Jeb Bush‘s supporters have spent $15 million on slickly produced ads to win over Iowa voters. Barely registering in the polls and increasingly desperate in the shadow of the Iowa caucuses, he’s now trying a cost-free, personal tactic: hugs.
When 67-year-old Harrison Cass, Jr., of Waterloo, pledged to caucus for Bush Monday night, the former Florida governor jogged across a crowded town hall-style meeting to embrace him.
“I give out hugs,” Bush said at the Cedar Falls event. “I’m from Miami, that’s what we do.”
Bush, once considered the Republican presidential front-runner, is doing whatever it takes to stay relevant in the 2016 contest.
And whether it’s a friendly squeeze or a scathing attacks ad from his allies, he’s showing no signs of going quietly. That’s despite the wishes of some Republican strategists, who fear his underdog candidacy is making it harder for his party’s mainstream wing to coalesce behind another candidate.
All the while, billionaire businessman Donald Trump has maintained a huge lead over the so-called establishment candidates.
Bush’s super PAC, Right to Rise, has disgorged tens of millions of dollars attacking the candidates seen to be in direct competition with him: Florida Sen. Marco Rubio, Ohio Gov. John Kasich and New Jersey Gov. Chris Christie.
Right to Rise has spent more than $24 million on ads contrasting the former Florida governor with one or more of those three, most often Rubio, data from advertising tracker Kantar Media’s CMAG show. That’s on top of a tidal wave of millions of dollars of mail to voters in Iowa and New Hampshire opposing Rubio, Kasich and Christie — sometimes all three at once, expenses documented in Federal Election Commission reports.
Overall, Bush’s allied super PAC had spent more than $80 million on television and radio advertising this campaign season as of midday Sunday. That includes more than $15 million in Iowa alone — which is about as much as the total by super PACs aligned with the other Republican candidates still in the race.
Bush’s team privately jokes they’ve successfully lowered expectations headed into Monday contest by having scored just 2 percent in the Des Moines Register’s weekend poll.
“Talk to me on Tuesday,” Bush said when asked about his precarious political standing during a brief interview with The Associated Press, referencing the day after Iowa’s caucuses.
He also told Rubio supporters to stop “whining” about attack ads.
“You don’t think that the Republican nominee is gonna get the bark scraped off him by the Clinton machine? This is minor league baseball, man,” Bush told AP.
“If you can’t handle that, then how you gonna deal with a unified Democratic Party that will go out to try to destroy you? And be president of the United States?” he said. “This is a tough job. This isn’t bean bag. Everybody’s gotta get a grip.”
Of Right to Rise’s 22 different commercials on broadcast television, none has played more frequently than a vicious spot hammering Rubio as inconsistent, CMAG data show.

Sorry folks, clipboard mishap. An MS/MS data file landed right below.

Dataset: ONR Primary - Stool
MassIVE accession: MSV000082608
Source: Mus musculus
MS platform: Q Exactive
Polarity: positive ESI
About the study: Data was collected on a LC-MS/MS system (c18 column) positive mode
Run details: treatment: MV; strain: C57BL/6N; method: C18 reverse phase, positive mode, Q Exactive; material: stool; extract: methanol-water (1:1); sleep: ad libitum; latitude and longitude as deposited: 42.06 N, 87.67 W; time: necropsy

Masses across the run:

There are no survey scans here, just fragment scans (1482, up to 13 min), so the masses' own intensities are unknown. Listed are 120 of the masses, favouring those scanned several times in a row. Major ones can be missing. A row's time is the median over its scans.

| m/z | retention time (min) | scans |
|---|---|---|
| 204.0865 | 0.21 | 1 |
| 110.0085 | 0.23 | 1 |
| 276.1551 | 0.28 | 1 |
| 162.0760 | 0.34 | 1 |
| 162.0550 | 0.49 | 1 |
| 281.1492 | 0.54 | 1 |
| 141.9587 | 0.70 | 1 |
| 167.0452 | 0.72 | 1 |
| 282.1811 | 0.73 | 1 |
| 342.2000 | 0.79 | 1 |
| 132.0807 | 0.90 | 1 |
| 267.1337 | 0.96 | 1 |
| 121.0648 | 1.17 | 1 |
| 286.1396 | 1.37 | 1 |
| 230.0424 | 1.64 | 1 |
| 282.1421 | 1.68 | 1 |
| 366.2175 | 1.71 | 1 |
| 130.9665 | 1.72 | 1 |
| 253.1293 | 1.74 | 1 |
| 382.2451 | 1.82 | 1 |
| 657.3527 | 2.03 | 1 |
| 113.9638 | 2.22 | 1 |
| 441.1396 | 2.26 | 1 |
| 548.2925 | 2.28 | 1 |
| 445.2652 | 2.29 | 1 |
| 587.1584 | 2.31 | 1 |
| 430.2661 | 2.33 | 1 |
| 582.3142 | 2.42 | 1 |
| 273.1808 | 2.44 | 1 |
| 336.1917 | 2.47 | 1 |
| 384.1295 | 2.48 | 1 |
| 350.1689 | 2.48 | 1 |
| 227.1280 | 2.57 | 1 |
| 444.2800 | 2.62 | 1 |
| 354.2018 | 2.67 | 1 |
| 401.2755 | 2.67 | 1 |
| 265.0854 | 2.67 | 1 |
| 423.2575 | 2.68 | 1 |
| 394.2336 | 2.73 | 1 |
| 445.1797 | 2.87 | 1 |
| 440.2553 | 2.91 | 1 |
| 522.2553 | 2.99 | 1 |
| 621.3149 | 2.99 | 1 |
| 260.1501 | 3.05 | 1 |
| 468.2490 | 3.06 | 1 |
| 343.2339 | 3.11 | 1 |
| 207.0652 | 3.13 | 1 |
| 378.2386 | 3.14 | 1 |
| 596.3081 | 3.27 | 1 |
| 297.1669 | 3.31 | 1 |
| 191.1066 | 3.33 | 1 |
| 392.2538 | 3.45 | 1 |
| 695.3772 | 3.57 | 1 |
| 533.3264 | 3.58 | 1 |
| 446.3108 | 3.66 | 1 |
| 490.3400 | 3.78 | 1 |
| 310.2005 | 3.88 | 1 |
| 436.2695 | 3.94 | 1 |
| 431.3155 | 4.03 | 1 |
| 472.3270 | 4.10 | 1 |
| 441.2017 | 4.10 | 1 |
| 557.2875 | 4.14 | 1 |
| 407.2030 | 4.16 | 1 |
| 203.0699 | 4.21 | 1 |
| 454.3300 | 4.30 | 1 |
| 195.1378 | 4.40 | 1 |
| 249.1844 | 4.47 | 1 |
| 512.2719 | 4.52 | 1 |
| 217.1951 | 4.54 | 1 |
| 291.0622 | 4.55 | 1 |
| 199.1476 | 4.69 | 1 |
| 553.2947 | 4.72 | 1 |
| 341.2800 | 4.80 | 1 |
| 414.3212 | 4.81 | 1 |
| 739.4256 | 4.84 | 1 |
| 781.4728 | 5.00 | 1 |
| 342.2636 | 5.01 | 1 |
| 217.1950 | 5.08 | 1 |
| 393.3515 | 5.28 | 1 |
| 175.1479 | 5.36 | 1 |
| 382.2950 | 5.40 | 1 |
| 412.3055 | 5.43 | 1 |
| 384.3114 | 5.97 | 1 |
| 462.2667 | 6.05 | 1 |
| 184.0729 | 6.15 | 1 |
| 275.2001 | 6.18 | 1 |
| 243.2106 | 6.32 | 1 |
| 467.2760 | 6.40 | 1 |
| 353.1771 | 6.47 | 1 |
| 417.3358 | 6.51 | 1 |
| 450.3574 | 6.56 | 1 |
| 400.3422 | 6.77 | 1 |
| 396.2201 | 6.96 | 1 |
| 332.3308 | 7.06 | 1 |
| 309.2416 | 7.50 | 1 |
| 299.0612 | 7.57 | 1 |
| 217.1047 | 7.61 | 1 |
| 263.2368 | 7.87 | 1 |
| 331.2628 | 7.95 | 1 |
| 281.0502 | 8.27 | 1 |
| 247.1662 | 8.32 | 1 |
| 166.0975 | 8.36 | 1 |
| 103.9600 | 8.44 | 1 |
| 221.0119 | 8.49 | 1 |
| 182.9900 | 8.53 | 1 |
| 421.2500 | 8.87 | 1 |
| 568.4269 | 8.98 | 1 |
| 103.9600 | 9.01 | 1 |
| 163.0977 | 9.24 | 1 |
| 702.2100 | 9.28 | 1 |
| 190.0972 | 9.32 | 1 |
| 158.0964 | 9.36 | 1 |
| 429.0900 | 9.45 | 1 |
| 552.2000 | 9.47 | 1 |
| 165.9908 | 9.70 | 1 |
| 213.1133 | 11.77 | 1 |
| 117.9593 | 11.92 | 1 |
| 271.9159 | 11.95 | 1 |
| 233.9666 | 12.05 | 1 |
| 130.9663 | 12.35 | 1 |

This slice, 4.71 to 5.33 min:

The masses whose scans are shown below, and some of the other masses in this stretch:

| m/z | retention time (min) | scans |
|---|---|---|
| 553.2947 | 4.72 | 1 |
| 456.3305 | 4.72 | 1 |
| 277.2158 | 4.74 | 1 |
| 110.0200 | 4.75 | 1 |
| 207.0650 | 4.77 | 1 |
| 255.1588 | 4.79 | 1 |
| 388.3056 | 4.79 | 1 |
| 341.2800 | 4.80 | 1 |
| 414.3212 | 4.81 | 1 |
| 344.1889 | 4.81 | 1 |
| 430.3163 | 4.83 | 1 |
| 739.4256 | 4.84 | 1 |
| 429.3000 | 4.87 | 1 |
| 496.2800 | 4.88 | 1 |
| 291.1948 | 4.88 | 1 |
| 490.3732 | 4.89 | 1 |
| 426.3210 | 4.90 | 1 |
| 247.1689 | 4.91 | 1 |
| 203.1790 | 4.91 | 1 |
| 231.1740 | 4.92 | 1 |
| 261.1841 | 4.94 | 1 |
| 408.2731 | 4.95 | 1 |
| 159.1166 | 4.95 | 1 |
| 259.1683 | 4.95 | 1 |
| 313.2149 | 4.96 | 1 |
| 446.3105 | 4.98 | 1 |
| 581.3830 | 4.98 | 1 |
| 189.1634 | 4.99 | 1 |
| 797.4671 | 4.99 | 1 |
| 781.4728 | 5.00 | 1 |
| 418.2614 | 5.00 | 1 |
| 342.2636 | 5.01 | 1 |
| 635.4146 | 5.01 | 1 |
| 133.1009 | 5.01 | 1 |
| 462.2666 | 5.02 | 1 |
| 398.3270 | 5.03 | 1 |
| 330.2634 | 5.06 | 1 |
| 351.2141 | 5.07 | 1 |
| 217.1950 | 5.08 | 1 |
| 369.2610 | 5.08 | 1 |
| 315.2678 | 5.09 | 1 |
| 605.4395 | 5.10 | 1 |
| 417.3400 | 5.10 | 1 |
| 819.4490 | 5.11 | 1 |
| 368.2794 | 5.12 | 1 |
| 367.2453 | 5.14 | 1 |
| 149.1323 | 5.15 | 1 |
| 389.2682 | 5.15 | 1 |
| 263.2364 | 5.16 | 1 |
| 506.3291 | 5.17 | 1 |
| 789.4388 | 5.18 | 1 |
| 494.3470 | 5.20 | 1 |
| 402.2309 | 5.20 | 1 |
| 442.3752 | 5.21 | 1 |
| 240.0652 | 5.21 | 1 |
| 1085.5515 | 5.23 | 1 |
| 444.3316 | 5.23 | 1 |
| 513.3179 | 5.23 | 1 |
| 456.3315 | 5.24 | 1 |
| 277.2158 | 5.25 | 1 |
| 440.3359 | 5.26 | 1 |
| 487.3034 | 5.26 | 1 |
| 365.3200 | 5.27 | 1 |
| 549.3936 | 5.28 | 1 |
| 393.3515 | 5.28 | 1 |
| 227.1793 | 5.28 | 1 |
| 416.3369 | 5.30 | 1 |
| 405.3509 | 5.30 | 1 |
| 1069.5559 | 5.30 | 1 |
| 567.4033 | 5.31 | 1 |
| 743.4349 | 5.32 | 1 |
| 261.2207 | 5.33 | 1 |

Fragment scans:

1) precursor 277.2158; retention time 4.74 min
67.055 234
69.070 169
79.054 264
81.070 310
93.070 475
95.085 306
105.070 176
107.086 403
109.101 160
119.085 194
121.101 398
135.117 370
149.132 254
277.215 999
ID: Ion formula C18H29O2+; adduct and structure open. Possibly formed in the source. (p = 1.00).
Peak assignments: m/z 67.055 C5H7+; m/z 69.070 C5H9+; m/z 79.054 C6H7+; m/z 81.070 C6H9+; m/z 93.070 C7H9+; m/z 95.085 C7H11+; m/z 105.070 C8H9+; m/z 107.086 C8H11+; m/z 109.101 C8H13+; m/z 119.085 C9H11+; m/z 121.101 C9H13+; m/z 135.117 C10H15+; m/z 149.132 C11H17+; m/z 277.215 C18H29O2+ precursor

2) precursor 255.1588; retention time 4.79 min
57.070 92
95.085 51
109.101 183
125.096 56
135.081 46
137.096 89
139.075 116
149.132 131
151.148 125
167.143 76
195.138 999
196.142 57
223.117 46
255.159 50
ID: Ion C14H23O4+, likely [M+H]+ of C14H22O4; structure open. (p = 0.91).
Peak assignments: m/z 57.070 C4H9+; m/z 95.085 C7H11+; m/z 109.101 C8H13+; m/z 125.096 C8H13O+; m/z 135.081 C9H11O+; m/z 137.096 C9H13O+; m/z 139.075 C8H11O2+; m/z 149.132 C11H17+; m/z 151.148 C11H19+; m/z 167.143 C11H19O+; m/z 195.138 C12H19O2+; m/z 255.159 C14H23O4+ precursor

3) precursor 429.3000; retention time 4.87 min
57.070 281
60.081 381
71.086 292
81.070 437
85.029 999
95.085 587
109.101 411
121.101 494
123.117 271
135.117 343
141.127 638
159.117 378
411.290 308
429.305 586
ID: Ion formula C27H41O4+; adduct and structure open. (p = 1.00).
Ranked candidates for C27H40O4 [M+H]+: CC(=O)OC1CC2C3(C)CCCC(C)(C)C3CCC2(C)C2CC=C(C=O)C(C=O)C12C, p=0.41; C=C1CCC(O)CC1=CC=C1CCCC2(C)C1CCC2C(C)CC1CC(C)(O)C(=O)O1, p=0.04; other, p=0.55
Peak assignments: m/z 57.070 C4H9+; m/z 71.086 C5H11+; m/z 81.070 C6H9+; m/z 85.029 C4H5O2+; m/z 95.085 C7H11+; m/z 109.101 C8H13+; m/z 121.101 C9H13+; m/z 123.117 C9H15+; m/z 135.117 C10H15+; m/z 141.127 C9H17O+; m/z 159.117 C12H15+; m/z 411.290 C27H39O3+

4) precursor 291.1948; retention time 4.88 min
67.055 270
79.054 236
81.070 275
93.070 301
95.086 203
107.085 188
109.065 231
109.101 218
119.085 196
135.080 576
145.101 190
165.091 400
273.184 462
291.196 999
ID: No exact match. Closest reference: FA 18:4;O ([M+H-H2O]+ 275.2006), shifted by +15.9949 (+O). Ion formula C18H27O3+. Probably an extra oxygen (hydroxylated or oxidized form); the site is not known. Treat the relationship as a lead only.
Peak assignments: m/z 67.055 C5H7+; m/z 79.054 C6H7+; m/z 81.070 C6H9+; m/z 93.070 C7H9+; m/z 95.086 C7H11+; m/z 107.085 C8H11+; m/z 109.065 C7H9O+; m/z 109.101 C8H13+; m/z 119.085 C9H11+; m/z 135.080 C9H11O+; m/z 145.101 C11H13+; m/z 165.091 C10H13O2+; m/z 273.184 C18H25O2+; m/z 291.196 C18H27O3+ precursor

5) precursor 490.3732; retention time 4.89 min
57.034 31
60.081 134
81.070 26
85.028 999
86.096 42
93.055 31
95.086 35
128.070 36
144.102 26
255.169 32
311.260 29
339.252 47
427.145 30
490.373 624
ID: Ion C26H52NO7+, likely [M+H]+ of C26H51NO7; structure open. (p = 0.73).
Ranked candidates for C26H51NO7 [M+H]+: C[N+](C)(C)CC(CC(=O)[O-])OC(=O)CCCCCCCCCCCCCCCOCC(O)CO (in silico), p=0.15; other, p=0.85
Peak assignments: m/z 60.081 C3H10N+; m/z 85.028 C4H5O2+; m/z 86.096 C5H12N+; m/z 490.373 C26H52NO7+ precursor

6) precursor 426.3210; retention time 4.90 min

That commercial, depicting Rubio as a weather vane atop a house blowing around to point to different positions the super PAC says he has taken, had been on TV some 2,791 times as of early this week.
Another of the super PAC’s most-broadcast spots is a cutting portrayal of Rubio as just as unqualified for the White House as Trump and Ted Cruz, the conservative Texas senator who has been near the top of many Iowa polls. The commercial begins by reminding viewers that the president must protect the country from attacks.
One by one, the images of Trump, then Cruz, then Rubio are traced behind a desk in the Oval Office as a narrator asks, “Will he be impulsive and reckless, like Donald Trump? Will he have voted to dramatically weaken counterterrorism surveillance, like Ted Cruz? Will he have skipped crucial national security hearings and votes just to campaign, like Marco Rubio?”
“The gross piling on against Marco by Right to Rise does not feel strategic, it feels personal and vindictive,” said Katie Packer, a Republican strategist who favors Rubio and is now leading a campaign to weaken Trump.
“There’s no fundamental flaw other than who he is,” Packer said of Bush, suggesting that voters simply never warmed to the idea of a third Bush presidency. “The best marketing campaign in the world can’t sell a product that people aren’t interested in considering.”
Bush is spending the Iowa campaign’s final hours campaigning alongside his son, Jeb Bush Jr., who set a low bar for success during a campaign appearance in Hiawatha Sunday afternoon.
“It’d be great to be the best governor to out of here and beat expectations, whatever those are,” the younger Bush said when asked about his expectations.
Meanwhile, Harrison said Bush was the first presidential candidate he ever physically embraced. Bush’s public display of affection caught him off guard.
“I thought he was going to shake my hand,” Harrison said. “He’s really trying to reach out to people.”
Republished with permission of The Associated Press.